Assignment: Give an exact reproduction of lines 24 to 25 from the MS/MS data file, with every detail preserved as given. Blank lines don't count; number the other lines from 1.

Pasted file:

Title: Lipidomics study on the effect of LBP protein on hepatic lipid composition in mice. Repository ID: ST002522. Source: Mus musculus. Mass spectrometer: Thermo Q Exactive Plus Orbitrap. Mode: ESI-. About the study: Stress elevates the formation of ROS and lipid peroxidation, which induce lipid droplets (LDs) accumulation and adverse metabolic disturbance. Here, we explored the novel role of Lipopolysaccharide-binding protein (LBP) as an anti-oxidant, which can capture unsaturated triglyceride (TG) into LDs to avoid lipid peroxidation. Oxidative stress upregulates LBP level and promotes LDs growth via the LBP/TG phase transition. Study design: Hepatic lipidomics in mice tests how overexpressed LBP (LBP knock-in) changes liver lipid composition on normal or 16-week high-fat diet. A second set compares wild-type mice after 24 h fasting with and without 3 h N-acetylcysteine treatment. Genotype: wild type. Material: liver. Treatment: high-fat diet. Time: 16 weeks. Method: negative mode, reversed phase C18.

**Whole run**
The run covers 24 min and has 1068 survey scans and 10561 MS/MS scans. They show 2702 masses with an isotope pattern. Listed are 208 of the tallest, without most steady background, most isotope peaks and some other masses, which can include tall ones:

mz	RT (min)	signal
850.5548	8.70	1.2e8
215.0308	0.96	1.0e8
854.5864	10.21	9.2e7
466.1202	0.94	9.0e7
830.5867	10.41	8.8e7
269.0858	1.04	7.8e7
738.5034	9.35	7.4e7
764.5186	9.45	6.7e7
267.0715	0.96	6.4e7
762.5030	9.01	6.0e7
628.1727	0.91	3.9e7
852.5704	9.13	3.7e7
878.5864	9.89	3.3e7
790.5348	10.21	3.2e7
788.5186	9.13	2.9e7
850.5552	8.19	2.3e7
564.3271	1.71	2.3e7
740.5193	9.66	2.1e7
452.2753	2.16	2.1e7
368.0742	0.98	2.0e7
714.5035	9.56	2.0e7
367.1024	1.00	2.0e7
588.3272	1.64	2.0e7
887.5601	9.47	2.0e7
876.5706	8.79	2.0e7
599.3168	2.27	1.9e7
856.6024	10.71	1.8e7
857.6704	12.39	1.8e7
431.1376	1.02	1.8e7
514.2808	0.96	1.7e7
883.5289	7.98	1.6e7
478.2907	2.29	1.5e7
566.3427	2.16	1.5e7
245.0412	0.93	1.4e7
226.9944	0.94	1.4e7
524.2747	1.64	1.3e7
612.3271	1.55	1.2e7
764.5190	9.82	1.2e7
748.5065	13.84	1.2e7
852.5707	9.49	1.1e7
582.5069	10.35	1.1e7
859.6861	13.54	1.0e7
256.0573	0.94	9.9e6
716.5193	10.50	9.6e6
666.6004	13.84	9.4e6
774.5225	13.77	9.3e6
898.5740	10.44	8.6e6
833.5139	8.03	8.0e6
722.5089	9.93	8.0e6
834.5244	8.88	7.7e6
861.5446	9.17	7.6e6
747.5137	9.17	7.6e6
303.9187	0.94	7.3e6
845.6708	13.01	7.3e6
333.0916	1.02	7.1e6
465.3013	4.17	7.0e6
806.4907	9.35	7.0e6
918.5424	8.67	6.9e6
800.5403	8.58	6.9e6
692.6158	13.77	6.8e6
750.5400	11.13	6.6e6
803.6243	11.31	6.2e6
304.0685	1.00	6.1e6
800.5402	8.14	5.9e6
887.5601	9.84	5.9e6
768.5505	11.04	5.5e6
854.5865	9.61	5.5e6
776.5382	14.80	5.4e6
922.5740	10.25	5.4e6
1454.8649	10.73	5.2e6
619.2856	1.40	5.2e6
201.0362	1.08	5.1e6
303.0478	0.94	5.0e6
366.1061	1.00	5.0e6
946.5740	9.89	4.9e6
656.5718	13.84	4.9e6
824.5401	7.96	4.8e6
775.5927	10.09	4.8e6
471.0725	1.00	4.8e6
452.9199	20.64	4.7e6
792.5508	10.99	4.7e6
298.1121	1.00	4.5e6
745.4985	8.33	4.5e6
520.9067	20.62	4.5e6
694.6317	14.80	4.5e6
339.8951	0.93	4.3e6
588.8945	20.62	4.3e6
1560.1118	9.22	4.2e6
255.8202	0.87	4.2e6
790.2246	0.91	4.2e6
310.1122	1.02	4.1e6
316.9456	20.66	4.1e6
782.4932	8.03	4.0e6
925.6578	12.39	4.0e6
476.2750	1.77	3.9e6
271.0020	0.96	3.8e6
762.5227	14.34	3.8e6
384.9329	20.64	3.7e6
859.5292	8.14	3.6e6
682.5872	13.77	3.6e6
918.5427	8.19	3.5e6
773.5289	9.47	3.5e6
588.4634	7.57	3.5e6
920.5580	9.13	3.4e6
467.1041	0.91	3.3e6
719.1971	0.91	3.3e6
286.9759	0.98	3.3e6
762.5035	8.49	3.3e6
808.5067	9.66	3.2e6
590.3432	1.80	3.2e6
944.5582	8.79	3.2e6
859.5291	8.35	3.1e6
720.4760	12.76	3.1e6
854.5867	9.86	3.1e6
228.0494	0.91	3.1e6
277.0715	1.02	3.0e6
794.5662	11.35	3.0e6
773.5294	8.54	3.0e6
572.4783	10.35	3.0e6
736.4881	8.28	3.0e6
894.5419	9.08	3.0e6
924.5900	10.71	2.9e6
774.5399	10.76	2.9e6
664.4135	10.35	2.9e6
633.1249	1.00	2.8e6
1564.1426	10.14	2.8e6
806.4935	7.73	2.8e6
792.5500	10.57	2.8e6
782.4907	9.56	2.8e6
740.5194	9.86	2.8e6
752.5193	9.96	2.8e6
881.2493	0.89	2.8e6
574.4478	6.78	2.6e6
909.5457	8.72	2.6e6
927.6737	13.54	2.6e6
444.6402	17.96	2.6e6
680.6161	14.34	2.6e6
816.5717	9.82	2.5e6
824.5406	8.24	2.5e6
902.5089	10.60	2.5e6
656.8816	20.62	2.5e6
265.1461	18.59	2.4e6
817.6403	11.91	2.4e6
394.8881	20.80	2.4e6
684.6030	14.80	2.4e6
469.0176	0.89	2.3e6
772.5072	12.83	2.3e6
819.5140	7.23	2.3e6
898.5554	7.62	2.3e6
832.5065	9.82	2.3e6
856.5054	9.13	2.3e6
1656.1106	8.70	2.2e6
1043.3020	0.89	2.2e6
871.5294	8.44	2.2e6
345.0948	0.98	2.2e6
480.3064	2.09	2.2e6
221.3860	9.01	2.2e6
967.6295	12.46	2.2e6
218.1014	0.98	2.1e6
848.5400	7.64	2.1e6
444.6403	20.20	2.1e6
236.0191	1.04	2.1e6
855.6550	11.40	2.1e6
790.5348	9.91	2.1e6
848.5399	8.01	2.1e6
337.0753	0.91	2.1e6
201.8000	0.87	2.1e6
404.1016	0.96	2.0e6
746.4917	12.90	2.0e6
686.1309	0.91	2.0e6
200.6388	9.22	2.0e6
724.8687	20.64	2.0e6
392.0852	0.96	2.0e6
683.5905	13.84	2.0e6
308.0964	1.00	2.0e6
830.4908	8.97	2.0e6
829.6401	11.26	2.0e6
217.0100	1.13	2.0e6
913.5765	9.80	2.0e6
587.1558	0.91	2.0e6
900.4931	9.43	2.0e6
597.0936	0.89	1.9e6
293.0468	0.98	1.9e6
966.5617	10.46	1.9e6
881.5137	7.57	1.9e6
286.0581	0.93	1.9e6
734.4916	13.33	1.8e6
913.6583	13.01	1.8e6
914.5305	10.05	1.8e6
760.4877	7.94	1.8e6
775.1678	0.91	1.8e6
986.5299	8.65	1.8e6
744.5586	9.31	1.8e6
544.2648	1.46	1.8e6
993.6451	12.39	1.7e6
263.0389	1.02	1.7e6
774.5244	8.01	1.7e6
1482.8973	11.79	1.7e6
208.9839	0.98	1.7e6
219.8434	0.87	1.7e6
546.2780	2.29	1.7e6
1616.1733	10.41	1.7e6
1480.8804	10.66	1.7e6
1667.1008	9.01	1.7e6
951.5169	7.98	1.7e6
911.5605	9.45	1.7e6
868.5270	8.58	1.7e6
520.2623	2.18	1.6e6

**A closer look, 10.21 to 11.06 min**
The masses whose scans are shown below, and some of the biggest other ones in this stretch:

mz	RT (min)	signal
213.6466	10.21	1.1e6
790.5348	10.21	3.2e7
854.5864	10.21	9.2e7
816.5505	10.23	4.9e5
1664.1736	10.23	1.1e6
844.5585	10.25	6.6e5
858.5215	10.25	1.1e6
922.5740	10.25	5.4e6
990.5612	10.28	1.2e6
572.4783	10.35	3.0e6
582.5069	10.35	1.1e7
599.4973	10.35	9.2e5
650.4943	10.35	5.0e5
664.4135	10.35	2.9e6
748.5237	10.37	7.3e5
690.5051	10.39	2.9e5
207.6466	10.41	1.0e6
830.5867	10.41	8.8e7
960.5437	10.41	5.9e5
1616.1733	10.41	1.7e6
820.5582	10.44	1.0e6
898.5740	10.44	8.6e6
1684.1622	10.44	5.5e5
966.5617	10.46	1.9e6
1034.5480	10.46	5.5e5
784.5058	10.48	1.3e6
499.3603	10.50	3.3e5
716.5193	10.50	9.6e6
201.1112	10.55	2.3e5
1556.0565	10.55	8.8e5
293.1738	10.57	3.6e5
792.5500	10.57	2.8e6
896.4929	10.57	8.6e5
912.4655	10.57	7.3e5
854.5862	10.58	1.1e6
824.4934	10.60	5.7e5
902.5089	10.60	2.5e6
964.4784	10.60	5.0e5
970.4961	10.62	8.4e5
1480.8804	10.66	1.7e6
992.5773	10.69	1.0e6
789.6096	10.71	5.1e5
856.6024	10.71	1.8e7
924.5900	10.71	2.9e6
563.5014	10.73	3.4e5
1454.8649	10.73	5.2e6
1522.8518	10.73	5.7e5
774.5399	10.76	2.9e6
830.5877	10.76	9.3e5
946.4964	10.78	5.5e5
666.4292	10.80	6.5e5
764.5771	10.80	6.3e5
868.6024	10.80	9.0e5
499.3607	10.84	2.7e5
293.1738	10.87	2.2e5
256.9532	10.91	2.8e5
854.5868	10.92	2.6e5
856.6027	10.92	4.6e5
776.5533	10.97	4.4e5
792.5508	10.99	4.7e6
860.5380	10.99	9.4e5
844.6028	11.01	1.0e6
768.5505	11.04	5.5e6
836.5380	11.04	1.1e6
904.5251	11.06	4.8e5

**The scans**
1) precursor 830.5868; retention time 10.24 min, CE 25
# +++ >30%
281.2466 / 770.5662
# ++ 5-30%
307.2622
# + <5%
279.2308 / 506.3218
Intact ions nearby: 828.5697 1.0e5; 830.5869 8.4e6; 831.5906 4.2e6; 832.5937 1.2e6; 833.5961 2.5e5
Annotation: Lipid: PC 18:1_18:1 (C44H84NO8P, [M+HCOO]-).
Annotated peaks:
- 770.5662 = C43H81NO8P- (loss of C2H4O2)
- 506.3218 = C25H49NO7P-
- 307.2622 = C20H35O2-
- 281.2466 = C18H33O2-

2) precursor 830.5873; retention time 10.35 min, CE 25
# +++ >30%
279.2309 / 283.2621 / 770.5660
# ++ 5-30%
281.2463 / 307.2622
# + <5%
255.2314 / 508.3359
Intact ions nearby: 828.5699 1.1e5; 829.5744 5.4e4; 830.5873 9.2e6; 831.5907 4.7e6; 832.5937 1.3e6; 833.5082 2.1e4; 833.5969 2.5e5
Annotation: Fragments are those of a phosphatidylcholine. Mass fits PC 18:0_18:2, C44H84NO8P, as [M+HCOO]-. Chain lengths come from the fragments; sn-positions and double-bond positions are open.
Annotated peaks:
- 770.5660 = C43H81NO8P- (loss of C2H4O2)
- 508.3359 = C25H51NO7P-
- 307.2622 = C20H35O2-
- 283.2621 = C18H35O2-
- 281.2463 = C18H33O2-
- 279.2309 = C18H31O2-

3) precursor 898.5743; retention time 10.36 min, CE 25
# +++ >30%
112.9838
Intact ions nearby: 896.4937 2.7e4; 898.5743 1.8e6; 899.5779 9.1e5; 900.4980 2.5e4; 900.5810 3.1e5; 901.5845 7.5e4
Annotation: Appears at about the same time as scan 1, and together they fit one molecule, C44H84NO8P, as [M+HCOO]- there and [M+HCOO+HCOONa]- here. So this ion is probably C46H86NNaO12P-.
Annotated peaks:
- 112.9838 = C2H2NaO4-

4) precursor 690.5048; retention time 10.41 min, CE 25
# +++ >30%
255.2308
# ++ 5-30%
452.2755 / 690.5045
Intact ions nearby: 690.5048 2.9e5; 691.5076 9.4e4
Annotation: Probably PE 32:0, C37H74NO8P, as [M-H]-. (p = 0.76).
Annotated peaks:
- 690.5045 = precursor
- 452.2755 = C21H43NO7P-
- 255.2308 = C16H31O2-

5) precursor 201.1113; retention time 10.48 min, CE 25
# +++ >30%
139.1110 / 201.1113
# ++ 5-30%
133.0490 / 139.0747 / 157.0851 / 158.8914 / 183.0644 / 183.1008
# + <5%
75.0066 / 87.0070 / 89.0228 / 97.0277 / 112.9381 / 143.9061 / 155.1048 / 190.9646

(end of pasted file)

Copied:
368.0742	0.98	2.0e7
714.5035	9.56	2.0e7